To show how they differ in degree or extent, most adjectives and adverbs have three degrees
(or forms)—the positive, the comparative, and the superlative.
One-syllable words form these degrees in a regular way.
➲ The positive degree (or form) is used when an adjective or adverb modifier is not
being compared. The young sister walked with her brother. (Young simply states the
➲ The comparative degree (or form) is used when two people, places, things, or ideas
are compared. Add -er to these words to form the comparative. The younger sister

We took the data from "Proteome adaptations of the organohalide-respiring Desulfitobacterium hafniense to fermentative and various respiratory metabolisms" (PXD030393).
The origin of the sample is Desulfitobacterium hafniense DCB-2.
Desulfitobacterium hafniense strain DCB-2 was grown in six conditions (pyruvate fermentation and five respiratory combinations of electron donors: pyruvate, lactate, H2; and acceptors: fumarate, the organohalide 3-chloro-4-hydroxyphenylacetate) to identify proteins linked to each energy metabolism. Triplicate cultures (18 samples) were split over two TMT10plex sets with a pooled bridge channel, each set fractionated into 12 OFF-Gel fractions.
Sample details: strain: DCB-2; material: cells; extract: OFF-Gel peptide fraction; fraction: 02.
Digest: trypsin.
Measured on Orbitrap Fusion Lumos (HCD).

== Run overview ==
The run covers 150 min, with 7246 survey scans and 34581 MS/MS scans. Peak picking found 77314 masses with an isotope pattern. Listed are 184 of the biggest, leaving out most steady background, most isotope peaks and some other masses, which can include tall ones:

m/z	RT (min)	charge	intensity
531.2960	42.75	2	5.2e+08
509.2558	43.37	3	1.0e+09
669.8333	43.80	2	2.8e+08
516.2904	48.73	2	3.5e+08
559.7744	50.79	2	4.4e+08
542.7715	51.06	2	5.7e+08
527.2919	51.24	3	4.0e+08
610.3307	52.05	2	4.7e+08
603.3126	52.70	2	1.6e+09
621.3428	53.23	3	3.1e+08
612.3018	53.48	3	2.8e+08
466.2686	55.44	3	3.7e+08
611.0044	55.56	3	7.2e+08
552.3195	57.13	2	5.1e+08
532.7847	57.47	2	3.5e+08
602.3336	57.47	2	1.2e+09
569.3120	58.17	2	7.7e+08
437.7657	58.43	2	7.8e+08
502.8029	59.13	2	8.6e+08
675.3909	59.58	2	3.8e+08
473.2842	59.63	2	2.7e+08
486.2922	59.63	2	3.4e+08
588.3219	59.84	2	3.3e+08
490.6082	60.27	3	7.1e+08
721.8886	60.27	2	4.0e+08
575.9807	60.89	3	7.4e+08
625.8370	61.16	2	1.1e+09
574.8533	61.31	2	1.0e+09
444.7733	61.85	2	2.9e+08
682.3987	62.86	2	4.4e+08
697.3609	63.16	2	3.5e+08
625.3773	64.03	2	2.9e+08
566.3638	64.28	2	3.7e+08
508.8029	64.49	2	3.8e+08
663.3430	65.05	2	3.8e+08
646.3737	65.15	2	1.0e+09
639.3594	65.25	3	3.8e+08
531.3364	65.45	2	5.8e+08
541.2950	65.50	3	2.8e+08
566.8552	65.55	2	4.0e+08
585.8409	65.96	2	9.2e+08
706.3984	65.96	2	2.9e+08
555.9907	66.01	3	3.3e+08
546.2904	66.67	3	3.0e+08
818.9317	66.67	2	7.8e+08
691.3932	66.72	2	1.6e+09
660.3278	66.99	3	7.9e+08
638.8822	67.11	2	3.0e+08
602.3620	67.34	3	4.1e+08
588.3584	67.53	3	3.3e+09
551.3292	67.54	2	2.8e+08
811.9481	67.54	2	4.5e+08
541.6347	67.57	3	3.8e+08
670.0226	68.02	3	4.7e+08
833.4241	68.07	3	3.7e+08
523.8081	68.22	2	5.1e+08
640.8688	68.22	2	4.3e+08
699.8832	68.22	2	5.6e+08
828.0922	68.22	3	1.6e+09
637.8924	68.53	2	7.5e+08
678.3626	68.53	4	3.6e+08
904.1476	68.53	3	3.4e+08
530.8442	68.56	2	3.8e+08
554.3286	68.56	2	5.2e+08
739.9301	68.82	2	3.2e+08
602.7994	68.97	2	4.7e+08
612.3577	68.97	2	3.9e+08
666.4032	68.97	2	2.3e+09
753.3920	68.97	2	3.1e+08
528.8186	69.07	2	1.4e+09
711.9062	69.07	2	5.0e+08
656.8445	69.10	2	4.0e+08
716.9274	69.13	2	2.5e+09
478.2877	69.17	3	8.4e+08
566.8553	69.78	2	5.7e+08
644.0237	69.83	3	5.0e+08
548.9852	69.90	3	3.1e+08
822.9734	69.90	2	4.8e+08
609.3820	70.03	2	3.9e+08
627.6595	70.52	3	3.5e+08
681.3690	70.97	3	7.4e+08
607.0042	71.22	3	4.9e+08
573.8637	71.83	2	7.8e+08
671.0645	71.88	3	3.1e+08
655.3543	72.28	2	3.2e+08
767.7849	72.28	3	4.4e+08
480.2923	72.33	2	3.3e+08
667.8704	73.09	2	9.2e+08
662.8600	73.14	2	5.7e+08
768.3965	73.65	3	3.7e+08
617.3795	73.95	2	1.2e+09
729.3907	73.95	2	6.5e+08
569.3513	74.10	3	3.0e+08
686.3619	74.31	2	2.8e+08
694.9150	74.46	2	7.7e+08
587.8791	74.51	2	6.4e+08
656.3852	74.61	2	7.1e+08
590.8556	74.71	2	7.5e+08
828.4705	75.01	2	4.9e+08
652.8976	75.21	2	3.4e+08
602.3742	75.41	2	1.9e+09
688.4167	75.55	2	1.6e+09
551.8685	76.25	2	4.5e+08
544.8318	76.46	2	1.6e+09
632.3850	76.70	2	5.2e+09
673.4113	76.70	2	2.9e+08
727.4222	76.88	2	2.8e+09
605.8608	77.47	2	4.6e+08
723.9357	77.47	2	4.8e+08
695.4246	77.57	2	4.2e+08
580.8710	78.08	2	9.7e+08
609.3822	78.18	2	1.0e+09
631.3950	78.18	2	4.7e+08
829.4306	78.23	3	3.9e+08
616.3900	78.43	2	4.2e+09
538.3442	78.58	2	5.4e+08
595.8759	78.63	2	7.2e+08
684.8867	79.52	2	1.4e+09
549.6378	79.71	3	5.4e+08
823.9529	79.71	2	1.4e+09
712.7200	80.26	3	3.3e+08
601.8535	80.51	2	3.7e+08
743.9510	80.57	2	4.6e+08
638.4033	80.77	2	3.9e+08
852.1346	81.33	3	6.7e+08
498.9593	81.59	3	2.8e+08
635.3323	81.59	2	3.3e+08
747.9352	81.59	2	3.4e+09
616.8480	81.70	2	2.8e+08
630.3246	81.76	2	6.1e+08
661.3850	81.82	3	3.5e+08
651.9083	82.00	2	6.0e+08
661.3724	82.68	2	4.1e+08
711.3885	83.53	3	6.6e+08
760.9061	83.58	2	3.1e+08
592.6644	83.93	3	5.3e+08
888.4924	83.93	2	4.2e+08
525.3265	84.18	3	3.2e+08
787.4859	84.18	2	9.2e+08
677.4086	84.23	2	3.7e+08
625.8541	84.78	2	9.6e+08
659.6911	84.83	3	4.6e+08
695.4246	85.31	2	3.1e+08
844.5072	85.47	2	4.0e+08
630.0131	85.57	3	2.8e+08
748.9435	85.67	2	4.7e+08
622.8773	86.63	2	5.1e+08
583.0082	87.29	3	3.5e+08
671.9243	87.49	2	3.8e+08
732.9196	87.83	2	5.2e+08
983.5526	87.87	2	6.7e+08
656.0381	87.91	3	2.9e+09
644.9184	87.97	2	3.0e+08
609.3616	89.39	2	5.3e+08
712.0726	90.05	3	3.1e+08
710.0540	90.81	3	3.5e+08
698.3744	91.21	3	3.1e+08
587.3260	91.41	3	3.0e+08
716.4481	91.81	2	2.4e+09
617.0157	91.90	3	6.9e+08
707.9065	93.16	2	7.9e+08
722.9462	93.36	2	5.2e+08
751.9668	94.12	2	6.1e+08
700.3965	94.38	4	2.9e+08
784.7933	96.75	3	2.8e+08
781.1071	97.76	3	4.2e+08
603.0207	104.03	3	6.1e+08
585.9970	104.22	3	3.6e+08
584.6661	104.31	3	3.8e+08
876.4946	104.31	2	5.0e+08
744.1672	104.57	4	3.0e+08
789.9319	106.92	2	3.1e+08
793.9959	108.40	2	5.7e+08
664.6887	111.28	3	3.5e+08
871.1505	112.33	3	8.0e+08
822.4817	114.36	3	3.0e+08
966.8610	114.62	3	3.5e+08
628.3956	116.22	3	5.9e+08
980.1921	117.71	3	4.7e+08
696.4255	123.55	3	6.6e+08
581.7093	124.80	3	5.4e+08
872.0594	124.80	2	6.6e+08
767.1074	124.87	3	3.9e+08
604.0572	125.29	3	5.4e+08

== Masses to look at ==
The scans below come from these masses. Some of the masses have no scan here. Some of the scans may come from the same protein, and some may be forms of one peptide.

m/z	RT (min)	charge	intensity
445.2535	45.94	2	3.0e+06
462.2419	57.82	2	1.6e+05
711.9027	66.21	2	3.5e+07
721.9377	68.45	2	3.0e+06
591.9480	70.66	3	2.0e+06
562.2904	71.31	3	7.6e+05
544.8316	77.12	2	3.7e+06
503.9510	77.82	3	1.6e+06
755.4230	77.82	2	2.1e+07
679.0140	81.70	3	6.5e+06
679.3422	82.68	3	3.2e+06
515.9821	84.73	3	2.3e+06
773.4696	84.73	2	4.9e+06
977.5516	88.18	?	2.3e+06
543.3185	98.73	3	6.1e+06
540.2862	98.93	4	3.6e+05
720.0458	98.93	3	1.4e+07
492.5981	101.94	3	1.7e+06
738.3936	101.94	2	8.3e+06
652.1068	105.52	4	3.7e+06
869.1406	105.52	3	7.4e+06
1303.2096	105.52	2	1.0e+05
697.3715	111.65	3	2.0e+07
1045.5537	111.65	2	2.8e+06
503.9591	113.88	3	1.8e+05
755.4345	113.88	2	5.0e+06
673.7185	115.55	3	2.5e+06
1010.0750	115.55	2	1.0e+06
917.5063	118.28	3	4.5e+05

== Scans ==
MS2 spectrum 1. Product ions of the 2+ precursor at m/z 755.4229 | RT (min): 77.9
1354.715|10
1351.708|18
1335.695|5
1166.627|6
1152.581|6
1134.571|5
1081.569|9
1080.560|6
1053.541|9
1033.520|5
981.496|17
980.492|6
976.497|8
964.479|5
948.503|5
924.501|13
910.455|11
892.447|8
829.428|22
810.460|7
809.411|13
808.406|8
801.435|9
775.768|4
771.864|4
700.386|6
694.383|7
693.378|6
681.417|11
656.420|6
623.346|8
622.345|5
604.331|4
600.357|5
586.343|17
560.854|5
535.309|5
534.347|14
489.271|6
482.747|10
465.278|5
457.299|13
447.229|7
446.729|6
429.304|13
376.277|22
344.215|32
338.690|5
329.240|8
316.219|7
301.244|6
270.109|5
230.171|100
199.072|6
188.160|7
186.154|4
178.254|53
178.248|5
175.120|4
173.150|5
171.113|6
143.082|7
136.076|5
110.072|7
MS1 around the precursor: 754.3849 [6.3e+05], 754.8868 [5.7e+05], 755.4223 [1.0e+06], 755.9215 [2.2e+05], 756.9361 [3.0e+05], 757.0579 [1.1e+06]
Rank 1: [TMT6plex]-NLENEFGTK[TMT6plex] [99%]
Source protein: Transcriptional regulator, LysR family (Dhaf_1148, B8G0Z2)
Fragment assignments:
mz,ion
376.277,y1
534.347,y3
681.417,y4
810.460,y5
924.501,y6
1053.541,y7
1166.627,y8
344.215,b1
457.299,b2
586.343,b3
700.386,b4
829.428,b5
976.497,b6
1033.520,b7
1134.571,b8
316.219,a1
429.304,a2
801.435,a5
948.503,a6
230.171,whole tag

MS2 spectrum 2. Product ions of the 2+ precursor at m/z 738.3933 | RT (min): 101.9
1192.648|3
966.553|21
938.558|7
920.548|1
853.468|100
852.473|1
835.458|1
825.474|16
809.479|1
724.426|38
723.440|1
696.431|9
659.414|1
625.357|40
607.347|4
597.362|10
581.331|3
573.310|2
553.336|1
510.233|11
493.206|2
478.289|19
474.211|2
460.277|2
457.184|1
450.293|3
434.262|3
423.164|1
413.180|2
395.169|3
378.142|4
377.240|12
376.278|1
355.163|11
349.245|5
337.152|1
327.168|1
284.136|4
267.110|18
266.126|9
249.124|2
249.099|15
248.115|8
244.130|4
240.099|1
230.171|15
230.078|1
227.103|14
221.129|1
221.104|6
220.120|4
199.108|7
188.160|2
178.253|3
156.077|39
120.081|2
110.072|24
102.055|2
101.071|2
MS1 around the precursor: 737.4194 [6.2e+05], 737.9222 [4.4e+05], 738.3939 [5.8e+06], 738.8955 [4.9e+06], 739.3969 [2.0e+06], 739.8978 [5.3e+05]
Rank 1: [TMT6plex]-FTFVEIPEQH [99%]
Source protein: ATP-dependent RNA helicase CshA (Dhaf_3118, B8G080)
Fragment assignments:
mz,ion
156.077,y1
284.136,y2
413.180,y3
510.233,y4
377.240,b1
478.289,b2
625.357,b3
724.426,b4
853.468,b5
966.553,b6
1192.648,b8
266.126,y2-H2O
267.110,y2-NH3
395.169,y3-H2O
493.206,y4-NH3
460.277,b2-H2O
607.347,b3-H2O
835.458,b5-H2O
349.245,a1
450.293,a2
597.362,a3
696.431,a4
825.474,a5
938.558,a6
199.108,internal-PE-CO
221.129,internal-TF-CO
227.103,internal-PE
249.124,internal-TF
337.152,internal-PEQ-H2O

walked with her father. (The sister’s age is being compared to the age of another
➲The superlative degree (or form) is used when more than two people, places,
things, or ideas are compared. Add -est to these words to form the superlative.
The youngest sister walked with her mother. (The sister’s age is compared to the ages of
at least two other sisters.)
|Positive Degree||Comparative Degree||Superlative Degree||tall||taller||tallest||fast||faster||fastest||large||larger||largest||small||smaller||smallest||light||lighter||lightest|